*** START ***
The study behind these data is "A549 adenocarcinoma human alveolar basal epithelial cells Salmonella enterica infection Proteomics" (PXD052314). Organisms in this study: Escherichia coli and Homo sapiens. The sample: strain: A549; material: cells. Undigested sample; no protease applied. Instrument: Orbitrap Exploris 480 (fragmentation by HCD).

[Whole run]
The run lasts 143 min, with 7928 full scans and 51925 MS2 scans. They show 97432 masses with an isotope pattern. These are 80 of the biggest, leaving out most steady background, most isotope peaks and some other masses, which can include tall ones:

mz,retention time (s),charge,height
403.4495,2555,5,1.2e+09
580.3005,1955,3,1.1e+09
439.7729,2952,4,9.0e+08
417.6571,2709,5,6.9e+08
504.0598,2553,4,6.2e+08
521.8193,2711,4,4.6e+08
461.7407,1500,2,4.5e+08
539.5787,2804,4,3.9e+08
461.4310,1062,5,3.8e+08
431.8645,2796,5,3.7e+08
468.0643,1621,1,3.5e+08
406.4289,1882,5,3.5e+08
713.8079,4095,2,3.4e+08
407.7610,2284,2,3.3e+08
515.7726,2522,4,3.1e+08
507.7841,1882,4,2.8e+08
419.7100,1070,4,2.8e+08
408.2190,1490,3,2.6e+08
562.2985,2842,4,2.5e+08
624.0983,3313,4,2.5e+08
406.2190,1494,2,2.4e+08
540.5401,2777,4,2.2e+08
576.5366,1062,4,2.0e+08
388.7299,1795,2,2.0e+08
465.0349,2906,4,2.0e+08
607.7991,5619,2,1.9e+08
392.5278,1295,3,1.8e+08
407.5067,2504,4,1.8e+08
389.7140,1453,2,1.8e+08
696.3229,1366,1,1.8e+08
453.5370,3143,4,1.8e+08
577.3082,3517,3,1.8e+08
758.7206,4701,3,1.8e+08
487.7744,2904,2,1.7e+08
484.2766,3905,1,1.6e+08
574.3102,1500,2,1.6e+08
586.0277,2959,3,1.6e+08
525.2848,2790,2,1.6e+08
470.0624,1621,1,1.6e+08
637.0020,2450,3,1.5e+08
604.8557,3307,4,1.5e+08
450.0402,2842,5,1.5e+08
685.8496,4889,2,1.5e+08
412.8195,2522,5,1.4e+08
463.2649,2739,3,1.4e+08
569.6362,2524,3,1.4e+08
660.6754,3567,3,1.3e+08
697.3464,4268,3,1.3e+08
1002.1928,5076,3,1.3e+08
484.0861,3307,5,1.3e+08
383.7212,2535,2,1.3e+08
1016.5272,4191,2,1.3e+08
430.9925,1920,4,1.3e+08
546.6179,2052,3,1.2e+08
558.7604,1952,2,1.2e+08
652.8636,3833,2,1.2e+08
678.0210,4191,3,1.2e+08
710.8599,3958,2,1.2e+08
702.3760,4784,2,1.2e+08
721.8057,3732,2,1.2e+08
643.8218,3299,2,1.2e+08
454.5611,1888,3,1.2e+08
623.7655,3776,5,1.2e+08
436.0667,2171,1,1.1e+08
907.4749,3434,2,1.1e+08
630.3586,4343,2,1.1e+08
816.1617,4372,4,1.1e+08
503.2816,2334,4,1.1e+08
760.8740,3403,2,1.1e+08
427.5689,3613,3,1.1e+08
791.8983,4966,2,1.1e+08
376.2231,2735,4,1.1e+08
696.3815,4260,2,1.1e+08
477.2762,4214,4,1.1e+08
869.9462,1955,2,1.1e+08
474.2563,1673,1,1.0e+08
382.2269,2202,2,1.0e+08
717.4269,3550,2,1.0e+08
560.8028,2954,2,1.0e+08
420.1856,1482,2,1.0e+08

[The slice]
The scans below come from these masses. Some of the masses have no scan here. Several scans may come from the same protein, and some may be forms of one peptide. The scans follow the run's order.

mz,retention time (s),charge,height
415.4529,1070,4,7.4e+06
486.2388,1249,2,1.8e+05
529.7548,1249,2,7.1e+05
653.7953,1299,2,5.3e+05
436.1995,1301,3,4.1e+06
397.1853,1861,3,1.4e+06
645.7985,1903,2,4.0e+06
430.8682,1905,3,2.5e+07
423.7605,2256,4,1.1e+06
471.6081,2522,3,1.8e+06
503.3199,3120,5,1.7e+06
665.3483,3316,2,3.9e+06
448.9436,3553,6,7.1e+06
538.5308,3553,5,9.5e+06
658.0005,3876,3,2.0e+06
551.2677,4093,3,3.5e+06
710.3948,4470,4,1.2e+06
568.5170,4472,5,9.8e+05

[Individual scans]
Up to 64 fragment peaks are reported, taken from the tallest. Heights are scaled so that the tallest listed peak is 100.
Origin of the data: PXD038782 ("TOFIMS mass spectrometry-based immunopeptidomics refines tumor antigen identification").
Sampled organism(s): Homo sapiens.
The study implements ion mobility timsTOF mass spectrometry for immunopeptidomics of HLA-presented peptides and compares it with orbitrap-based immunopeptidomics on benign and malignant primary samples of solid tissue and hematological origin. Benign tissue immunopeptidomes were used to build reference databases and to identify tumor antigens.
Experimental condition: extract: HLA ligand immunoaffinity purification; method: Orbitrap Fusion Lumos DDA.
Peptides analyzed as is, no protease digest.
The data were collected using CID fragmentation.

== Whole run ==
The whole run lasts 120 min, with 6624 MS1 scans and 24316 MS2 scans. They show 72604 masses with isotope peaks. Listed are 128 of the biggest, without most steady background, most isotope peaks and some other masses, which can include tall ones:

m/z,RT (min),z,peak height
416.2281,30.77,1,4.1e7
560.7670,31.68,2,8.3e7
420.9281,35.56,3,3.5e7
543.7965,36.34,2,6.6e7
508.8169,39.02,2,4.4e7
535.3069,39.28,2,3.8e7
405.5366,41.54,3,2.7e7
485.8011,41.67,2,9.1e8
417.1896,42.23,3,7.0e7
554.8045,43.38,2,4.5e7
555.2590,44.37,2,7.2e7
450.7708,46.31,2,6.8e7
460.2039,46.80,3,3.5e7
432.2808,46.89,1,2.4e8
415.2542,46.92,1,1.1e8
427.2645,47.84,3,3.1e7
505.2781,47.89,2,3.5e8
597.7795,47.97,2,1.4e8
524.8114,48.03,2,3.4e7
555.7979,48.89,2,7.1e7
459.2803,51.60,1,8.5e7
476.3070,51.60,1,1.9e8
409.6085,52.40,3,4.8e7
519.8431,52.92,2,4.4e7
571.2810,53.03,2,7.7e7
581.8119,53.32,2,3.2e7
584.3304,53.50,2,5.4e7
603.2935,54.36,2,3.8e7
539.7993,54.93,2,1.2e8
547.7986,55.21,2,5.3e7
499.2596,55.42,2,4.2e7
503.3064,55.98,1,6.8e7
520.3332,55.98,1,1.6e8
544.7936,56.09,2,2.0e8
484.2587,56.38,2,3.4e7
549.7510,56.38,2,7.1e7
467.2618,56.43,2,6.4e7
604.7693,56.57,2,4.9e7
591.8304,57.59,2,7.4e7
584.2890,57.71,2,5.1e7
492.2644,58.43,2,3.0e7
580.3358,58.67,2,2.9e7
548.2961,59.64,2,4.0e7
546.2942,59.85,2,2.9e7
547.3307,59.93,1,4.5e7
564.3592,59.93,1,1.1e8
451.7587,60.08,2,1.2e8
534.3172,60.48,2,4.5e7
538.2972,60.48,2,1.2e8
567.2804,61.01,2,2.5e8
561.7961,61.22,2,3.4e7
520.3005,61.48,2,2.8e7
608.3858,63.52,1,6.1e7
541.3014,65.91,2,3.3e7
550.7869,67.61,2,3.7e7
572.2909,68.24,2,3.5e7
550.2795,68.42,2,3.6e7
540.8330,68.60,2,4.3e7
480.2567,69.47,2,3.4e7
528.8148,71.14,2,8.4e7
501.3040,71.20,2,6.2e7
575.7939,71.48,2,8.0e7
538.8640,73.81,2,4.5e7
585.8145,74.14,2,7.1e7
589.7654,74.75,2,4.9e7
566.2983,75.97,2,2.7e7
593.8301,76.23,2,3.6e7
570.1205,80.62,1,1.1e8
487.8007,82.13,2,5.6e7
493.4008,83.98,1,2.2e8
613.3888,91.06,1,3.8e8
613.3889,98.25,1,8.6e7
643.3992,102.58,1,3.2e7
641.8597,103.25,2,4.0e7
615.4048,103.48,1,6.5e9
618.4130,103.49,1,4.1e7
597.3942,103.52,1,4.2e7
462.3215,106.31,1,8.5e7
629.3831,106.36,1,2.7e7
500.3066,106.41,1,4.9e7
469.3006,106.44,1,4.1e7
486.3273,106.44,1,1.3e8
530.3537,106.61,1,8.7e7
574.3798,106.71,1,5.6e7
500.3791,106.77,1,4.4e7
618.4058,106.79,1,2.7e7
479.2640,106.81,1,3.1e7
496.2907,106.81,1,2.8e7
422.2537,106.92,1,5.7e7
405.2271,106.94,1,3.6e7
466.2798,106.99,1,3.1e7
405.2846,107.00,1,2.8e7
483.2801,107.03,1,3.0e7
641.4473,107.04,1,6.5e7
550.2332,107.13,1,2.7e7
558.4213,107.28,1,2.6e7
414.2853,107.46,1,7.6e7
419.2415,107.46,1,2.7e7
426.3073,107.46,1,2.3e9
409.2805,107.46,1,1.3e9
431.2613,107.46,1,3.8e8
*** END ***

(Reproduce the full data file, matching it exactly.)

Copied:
The study behind these data is "A549 adenocarcinoma human alveolar basal epithelial cells Salmonella enterica infection Proteomics" (PXD052314). Organisms in this study: Escherichia coli and Homo sapiens. The sample: strain: A549; material: cells. Undigested sample; no protease applied. Instrument: Orbitrap Exploris 480 (fragmentation by HCD).

[Whole run]
The run lasts 143 min, with 7928 full scans and 51925 MS2 scans. They show 97432 masses with an isotope pattern. These are 80 of the biggest, leaving out most steady background, most isotope peaks and some other masses, which can include tall ones:

mz,retention time (s),charge,height
403.4495,2555,5,1.2e+09
580.3005,1955,3,1.1e+09
439.7729,2952,4,9.0e+08
417.6571,2709,5,6.9e+08
504.0598,2553,4,6.2e+08
521.8193,2711,4,4.6e+08
461.7407,1500,2,4.5e+08
539.5787,2804,4,3.9e+08
461.4310,1062,5,3.8e+08
431.8645,2796,5,3.7e+08
468.0643,1621,1,3.5e+08
406.4289,1882,5,3.5e+08
713.8079,4095,2,3.4e+08
407.7610,2284,2,3.3e+08
515.7726,2522,4,3.1e+08
507.7841,1882,4,2.8e+08
419.7100,1070,4,2.8e+08
408.2190,1490,3,2.6e+08
562.2985,2842,4,2.5e+08
624.0983,3313,4,2.5e+08
406.2190,1494,2,2.4e+08
540.5401,2777,4,2.2e+08
576.5366,1062,4,2.0e+08
388.7299,1795,2,2.0e+08
465.0349,2906,4,2.0e+08
607.7991,5619,2,1.9e+08
392.5278,1295,3,1.8e+08
407.5067,2504,4,1.8e+08
389.7140,1453,2,1.8e+08
696.3229,1366,1,1.8e+08
453.5370,3143,4,1.8e+08
577.3082,3517,3,1.8e+08
758.7206,4701,3,1.8e+08
487.7744,2904,2,1.7e+08
484.2766,3905,1,1.6e+08
574.3102,1500,2,1.6e+08
586.0277,2959,3,1.6e+08
525.2848,2790,2,1.6e+08
470.0624,1621,1,1.6e+08
637.0020,2450,3,1.5e+08
604.8557,3307,4,1.5e+08
450.0402,2842,5,1.5e+08
685.8496,4889,2,1.5e+08
412.8195,2522,5,1.4e+08
463.2649,2739,3,1.4e+08
569.6362,2524,3,1.4e+08
660.6754,3567,3,1.3e+08
697.3464,4268,3,1.3e+08
1002.1928,5076,3,1.3e+08
484.0861,3307,5,1.3e+08
383.7212,2535,2,1.3e+08
1016.5272,4191,2,1.3e+08
430.9925,1920,4,1.3e+08
546.6179,2052,3,1.2e+08
558.7604,1952,2,1.2e+08
652.8636,3833,2,1.2e+08
678.0210,4191,3,1.2e+08
710.8599,3958,2,1.2e+08
702.3760,4784,2,1.2e+08
721.8057,3732,2,1.2e+08
643.8218,3299,2,1.2e+08
454.5611,1888,3,1.2e+08
623.7655,3776,5,1.2e+08
436.0667,2171,1,1.1e+08
907.4749,3434,2,1.1e+08
630.3586,4343,2,1.1e+08
816.1617,4372,4,1.1e+08
503.2816,2334,4,1.1e+08
760.8740,3403,2,1.1e+08
427.5689,3613,3,1.1e+08
791.8983,4966,2,1.1e+08
376.2231,2735,4,1.1e+08
696.3815,4260,2,1.1e+08
477.2762,4214,4,1.1e+08
869.9462,1955,2,1.1e+08
474.2563,1673,1,1.0e+08
382.2269,2202,2,1.0e+08
717.4269,3550,2,1.0e+08
560.8028,2954,2,1.0e+08
420.1856,1482,2,1.0e+08

[The slice]
The scans below come from these masses. Some of the masses have no scan here. Several scans may come from the same protein, and some may be forms of one peptide. The scans follow the run's order.

mz,retention time (s),charge,height
415.4529,1070,4,7.4e+06
486.2388,1249,2,1.8e+05
529.7548,1249,2,7.1e+05
653.7953,1299,2,5.3e+05
436.1995,1301,3,4.1e+06
397.1853,1861,3,1.4e+06
645.7985,1903,2,4.0e+06
430.8682,1905,3,2.5e+07
423.7605,2256,4,1.1e+06
471.6081,2522,3,1.8e+06
503.3199,3120,5,1.7e+06
665.3483,3316,2,3.9e+06
448.9436,3553,6,7.1e+06
538.5308,3553,5,9.5e+06
658.0005,3876,3,2.0e+06
551.2677,4093,3,3.5e+06
710.3948,4470,4,1.2e+06
568.5170,4472,5,9.8e+05

[Individual scans]
Up to 64 fragment peaks are reported, taken from the tallest. Heights are scaled so that the tallest listed peak is 100.
Origin of the data: PXD038782 ("TOFIMS mass spectrometry-based immunopeptidomics refines tumor antigen identification").
Sampled organism(s): Homo sapiens.
The study implements ion mobility timsTOF mass spectrometry for immunopeptidomics of HLA-presented peptides and compares it with orbitrap-based immunopeptidomics on benign and malignant primary samples of solid tissue and hematological origin. Benign tissue immunopeptidomes were used to build reference databases and to identify tumor antigens.
Experimental condition: extract: HLA ligand immunoaffinity purification; method: Orbitrap Fusion Lumos DDA.
Peptides analyzed as is, no protease digest.
The data were collected using CID fragmentation.

== Whole run ==
The whole run lasts 120 min, with 6624 MS1 scans and 24316 MS2 scans. They show 72604 masses with isotope peaks. Listed are 128 of the biggest, without most steady background, most isotope peaks and some other masses, which can include tall ones:

m/z,RT (min),z,peak height
416.2281,30.77,1,4.1e7
560.7670,31.68,2,8.3e7
420.9281,35.56,3,3.5e7
543.7965,36.34,2,6.6e7
508.8169,39.02,2,4.4e7
535.3069,39.28,2,3.8e7
405.5366,41.54,3,2.7e7
485.8011,41.67,2,9.1e8
417.1896,42.23,3,7.0e7
554.8045,43.38,2,4.5e7
555.2590,44.37,2,7.2e7
450.7708,46.31,2,6.8e7
460.2039,46.80,3,3.5e7
432.2808,46.89,1,2.4e8
415.2542,46.92,1,1.1e8
427.2645,47.84,3,3.1e7
505.2781,47.89,2,3.5e8
597.7795,47.97,2,1.4e8
524.8114,48.03,2,3.4e7
555.7979,48.89,2,7.1e7
459.2803,51.60,1,8.5e7
476.3070,51.60,1,1.9e8
409.6085,52.40,3,4.8e7
519.8431,52.92,2,4.4e7
571.2810,53.03,2,7.7e7
581.8119,53.32,2,3.2e7
584.3304,53.50,2,5.4e7
603.2935,54.36,2,3.8e7
539.7993,54.93,2,1.2e8
547.7986,55.21,2,5.3e7
499.2596,55.42,2,4.2e7
503.3064,55.98,1,6.8e7
520.3332,55.98,1,1.6e8
544.7936,56.09,2,2.0e8
484.2587,56.38,2,3.4e7
549.7510,56.38,2,7.1e7
467.2618,56.43,2,6.4e7
604.7693,56.57,2,4.9e7
591.8304,57.59,2,7.4e7
584.2890,57.71,2,5.1e7
492.2644,58.43,2,3.0e7
580.3358,58.67,2,2.9e7
548.2961,59.64,2,4.0e7
546.2942,59.85,2,2.9e7
547.3307,59.93,1,4.5e7
564.3592,59.93,1,1.1e8
451.7587,60.08,2,1.2e8
534.3172,60.48,2,4.5e7
538.2972,60.48,2,1.2e8
567.2804,61.01,2,2.5e8
561.7961,61.22,2,3.4e7
520.3005,61.48,2,2.8e7
608.3858,63.52,1,6.1e7
541.3014,65.91,2,3.3e7
550.7869,67.61,2,3.7e7
572.2909,68.24,2,3.5e7
550.2795,68.42,2,3.6e7
540.8330,68.60,2,4.3e7
480.2567,69.47,2,3.4e7
528.8148,71.14,2,8.4e7
501.3040,71.20,2,6.2e7
575.7939,71.48,2,8.0e7
538.8640,73.81,2,4.5e7
585.8145,74.14,2,7.1e7
589.7654,74.75,2,4.9e7
566.2983,75.97,2,2.7e7
593.8301,76.23,2,3.6e7
570.1205,80.62,1,1.1e8
487.8007,82.13,2,5.6e7
493.4008,83.98,1,2.2e8
613.3888,91.06,1,3.8e8
613.3889,98.25,1,8.6e7
643.3992,102.58,1,3.2e7
641.8597,103.25,2,4.0e7
615.4048,103.48,1,6.5e9
618.4130,103.49,1,4.1e7
597.3942,103.52,1,4.2e7
462.3215,106.31,1,8.5e7
629.3831,106.36,1,2.7e7
500.3066,106.41,1,4.9e7
469.3006,106.44,1,4.1e7
486.3273,106.44,1,1.3e8
530.3537,106.61,1,8.7e7
574.3798,106.71,1,5.6e7
500.3791,106.77,1,4.4e7
618.4058,106.79,1,2.7e7
479.2640,106.81,1,3.1e7
496.2907,106.81,1,2.8e7
422.2537,106.92,1,5.7e7
405.2271,106.94,1,3.6e7
466.2798,106.99,1,3.1e7
405.2846,107.00,1,2.8e7
483.2801,107.03,1,3.0e7
641.4473,107.04,1,6.5e7
550.2332,107.13,1,2.7e7
558.4213,107.28,1,2.6e7
414.2853,107.46,1,7.6e7
419.2415,107.46,1,2.7e7
426.3073,107.46,1,2.3e9
409.2805,107.46,1,1.3e9
431.2613,107.46,1,3.8e8